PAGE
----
01 Corta Capim (Nenê) – 03:17
02 Contatos (Paulo Bellinati) – 05:05
03 Dança do Saci Pererê (Nenê) – 03:54
04 Cantilena (Roberto Sion) – 04:07
05 Pixote (Rodolfo Stroeter) – 05:49
06 Veranico de Maio (Nelson Ayres) – 04:15
07 Flor do Mato (Nelson Ayres) – 07:04
Recorded one year after Pindorama, to all intents and purposes Cenas Brasileiras is a consequence of the same musical project. “It was recorded in something of a hurry to make good use of time Nenê was spending in Brazil. By the time we were rehearsing for a couple of dates, I looked up Gordo at Continental and asked him to put up the money for studio time so that we might record a new album”, recalls Rodolfo Stroeter, author of the easy-going xote ‘Pixote’ included on this LP.
“With the arrival of Nenê, the group began to sound increasingly more Brazilian. Not just because of the way we played, but also because of the way we composed”, the bass player remarks, recalling that one of the three compositions which Nenê introduced to the group when he came on board – ‘Canção para Lupicínio’, which is included in this edition as a bonus track – never made it onto the original LP for lack of space on the vinyl.
Paulo Bellinati cannot forget how hard it was to play the ‘Dança do Saci Pererê’, another one of the drummer’s compositions. “Nenê invented a few polyrhythms that gave us quite a bit of work. It took us weeks to get the arrangement right, because each one of us was playing a different rhythm. It was a very rewarding experience”, says the guitar player who adapted his suite for guitar called ‘Contatos’ for the original Pau Brasil line-up.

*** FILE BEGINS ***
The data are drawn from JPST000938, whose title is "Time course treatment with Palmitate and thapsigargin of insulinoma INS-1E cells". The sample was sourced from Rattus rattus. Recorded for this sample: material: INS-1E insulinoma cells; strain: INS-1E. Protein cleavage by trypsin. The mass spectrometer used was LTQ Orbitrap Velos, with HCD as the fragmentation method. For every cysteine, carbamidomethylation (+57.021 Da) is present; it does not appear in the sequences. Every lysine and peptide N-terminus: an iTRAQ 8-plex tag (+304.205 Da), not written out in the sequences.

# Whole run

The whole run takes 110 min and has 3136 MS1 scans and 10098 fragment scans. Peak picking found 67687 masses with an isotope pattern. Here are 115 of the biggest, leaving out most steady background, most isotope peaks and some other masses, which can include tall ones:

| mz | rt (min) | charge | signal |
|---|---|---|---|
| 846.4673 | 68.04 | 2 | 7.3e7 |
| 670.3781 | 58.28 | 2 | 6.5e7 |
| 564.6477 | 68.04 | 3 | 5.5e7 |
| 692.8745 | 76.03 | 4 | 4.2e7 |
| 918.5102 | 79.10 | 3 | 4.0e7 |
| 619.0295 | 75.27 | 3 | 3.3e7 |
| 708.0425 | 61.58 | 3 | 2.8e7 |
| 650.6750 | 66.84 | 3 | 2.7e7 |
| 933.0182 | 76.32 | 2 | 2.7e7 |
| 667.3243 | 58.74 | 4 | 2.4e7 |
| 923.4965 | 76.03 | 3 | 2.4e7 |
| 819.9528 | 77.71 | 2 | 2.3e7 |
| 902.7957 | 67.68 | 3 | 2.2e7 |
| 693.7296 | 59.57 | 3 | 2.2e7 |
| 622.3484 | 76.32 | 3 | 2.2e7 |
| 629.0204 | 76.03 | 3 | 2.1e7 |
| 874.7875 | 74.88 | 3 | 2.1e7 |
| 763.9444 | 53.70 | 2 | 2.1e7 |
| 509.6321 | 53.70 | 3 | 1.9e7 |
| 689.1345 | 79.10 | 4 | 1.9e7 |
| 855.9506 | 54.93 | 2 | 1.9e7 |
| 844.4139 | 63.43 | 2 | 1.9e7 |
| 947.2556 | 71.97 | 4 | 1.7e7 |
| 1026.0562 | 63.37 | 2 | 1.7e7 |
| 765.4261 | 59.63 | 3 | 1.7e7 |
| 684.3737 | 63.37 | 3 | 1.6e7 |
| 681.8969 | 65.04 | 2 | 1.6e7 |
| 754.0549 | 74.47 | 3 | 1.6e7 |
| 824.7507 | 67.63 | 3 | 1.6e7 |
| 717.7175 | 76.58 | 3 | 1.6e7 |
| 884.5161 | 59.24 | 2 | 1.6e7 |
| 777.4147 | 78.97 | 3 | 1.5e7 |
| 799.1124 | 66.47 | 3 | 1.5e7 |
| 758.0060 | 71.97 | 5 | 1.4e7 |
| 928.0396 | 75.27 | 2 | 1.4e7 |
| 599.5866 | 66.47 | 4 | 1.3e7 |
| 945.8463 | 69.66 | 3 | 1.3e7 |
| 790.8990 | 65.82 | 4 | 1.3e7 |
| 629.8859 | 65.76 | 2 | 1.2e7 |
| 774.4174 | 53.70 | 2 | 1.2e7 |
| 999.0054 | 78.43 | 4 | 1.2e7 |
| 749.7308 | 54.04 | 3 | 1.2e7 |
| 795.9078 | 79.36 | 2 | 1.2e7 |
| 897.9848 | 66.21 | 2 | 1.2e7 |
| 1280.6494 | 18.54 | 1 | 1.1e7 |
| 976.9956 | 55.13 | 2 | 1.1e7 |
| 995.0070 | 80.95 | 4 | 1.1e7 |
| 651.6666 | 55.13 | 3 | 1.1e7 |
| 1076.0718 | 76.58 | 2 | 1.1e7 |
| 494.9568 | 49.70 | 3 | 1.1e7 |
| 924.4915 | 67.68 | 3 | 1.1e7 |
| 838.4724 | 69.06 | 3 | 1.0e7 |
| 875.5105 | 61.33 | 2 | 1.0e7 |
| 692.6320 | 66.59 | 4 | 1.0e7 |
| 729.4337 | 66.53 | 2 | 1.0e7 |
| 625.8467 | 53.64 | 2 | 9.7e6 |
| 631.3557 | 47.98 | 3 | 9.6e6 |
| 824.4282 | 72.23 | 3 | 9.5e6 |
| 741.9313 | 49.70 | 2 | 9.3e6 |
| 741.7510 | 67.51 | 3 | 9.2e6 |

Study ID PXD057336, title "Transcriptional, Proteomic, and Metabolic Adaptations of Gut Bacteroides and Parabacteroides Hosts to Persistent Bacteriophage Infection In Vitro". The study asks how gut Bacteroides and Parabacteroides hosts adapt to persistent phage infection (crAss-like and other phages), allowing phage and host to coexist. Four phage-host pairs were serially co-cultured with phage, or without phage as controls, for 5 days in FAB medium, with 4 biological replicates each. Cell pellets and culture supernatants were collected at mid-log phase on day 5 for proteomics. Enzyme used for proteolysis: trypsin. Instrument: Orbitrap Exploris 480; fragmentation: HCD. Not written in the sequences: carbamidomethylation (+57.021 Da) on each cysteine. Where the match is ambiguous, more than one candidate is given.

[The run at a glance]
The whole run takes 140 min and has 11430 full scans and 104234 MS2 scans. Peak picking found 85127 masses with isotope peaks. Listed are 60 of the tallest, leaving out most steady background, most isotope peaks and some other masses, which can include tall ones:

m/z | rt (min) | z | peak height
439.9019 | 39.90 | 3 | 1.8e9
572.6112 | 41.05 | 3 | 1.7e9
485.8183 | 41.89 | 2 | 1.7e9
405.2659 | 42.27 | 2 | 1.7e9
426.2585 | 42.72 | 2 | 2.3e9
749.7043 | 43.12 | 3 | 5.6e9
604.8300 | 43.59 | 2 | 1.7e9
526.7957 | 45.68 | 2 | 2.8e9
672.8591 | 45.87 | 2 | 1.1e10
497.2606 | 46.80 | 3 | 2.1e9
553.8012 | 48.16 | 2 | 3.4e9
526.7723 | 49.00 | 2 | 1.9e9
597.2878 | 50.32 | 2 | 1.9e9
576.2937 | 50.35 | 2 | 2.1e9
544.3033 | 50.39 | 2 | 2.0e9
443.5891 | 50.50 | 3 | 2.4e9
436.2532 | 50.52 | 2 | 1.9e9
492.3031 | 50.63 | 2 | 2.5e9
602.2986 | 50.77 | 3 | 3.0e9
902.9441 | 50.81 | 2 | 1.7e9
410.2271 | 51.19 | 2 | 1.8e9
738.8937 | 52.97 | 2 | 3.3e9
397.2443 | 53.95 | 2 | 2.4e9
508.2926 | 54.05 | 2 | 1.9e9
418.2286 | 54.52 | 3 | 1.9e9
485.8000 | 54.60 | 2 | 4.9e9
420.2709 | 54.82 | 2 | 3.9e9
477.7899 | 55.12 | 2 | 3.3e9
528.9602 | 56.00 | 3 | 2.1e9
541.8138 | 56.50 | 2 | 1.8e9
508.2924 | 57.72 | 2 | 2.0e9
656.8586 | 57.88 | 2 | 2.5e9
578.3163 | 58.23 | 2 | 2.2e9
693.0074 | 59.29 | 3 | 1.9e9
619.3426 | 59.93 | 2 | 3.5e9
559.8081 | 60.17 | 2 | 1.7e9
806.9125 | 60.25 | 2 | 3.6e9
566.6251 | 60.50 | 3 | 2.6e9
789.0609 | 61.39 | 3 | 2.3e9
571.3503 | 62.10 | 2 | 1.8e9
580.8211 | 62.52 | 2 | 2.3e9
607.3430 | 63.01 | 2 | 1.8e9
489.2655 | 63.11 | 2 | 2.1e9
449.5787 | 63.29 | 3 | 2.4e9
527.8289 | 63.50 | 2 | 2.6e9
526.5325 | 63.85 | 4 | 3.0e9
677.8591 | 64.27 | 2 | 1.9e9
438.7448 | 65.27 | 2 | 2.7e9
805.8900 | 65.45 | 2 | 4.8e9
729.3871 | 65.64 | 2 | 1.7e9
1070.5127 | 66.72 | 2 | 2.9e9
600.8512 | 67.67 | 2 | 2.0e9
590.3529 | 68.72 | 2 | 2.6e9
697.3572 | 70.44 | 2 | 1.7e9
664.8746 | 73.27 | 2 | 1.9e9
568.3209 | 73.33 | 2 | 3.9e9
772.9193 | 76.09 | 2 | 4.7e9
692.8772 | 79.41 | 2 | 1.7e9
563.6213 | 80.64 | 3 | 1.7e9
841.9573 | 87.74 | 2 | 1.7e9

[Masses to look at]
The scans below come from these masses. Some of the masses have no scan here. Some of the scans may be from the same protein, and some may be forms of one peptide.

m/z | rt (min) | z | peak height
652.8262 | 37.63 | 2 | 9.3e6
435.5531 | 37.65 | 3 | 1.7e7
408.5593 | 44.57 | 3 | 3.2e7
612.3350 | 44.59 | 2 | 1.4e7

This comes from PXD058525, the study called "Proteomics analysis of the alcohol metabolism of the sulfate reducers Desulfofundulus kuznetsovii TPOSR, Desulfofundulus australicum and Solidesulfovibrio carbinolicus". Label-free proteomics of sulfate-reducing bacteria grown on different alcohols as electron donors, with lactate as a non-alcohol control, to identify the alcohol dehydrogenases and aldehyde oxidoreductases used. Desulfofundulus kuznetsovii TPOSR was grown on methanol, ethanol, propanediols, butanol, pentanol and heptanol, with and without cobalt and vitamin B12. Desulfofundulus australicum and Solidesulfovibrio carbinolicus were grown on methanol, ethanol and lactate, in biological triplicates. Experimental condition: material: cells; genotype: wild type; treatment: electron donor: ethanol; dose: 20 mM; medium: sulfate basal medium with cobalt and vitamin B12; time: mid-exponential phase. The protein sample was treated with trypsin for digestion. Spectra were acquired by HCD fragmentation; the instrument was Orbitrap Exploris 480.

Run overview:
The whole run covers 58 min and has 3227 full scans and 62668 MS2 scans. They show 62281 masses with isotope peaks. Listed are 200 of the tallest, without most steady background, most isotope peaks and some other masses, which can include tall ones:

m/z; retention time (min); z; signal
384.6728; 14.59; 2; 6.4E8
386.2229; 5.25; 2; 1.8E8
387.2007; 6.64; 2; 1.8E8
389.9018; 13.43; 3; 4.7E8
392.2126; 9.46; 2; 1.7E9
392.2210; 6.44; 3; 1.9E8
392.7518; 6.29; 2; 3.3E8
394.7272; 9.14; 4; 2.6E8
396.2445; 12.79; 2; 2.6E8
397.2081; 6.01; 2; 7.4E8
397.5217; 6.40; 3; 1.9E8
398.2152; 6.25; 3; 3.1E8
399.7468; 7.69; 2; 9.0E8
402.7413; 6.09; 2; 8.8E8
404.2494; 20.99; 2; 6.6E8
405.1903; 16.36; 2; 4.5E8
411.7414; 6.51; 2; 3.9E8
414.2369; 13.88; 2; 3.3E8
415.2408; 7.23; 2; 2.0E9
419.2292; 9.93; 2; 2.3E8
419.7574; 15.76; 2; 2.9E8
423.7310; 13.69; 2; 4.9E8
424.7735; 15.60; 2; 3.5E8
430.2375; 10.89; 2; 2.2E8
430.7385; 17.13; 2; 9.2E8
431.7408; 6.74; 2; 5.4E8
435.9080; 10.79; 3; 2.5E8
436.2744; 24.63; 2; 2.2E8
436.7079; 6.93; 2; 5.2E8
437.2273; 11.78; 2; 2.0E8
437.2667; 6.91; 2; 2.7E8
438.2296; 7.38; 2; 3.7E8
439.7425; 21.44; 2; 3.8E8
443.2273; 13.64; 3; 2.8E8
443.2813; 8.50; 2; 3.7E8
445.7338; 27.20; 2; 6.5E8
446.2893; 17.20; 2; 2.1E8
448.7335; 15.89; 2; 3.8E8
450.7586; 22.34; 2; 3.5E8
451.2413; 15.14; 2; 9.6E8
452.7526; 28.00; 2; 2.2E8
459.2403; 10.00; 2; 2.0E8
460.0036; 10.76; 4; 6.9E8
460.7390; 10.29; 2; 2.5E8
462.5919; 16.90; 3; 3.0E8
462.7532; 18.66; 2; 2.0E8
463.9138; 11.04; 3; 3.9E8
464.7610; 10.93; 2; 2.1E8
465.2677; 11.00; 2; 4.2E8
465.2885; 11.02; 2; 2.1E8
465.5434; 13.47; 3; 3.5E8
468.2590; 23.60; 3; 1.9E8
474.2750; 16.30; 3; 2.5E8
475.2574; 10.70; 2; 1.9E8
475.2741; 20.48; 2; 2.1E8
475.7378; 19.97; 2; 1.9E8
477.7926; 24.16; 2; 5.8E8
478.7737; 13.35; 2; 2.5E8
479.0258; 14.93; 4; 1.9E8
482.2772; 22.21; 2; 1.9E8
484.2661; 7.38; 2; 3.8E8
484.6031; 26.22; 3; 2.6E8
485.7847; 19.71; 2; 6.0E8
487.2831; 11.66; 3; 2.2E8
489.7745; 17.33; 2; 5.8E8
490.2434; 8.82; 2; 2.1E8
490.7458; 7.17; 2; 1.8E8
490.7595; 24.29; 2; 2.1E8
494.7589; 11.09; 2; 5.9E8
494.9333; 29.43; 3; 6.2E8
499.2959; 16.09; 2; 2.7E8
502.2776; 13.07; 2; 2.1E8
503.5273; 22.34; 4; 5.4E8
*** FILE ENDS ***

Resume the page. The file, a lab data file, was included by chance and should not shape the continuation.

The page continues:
Nelson Ayres (who also contributed to two of the album’s tracks) notes that, even then, the group was especially concerned as to the form of arrangements and compositions. “Usually, we try to steer clear of the ‘famous’ theme-improvisation-theme jazz formula. But whenever you try to avoid that, you’re stuck with a big problem: how to create a special form for each composition. In ‘Veranico de Maio’ and ‘Flor do Mato’, I think we acquitted ourselves nicely. The formal solution is what gives the music its flavor”.
“Instead of repeated improvisations on a harmonic series, in keeping with traditional jazz practice, we created more open forms that allowed us to improvise more freely”, observes Roberto Sion, author of the lyrical ‘Cantilena’. “In parts, the music became totally free and we would be trying to respond to whatever the other guy was playing at that moment. We were attempting spontaneous dialogue”.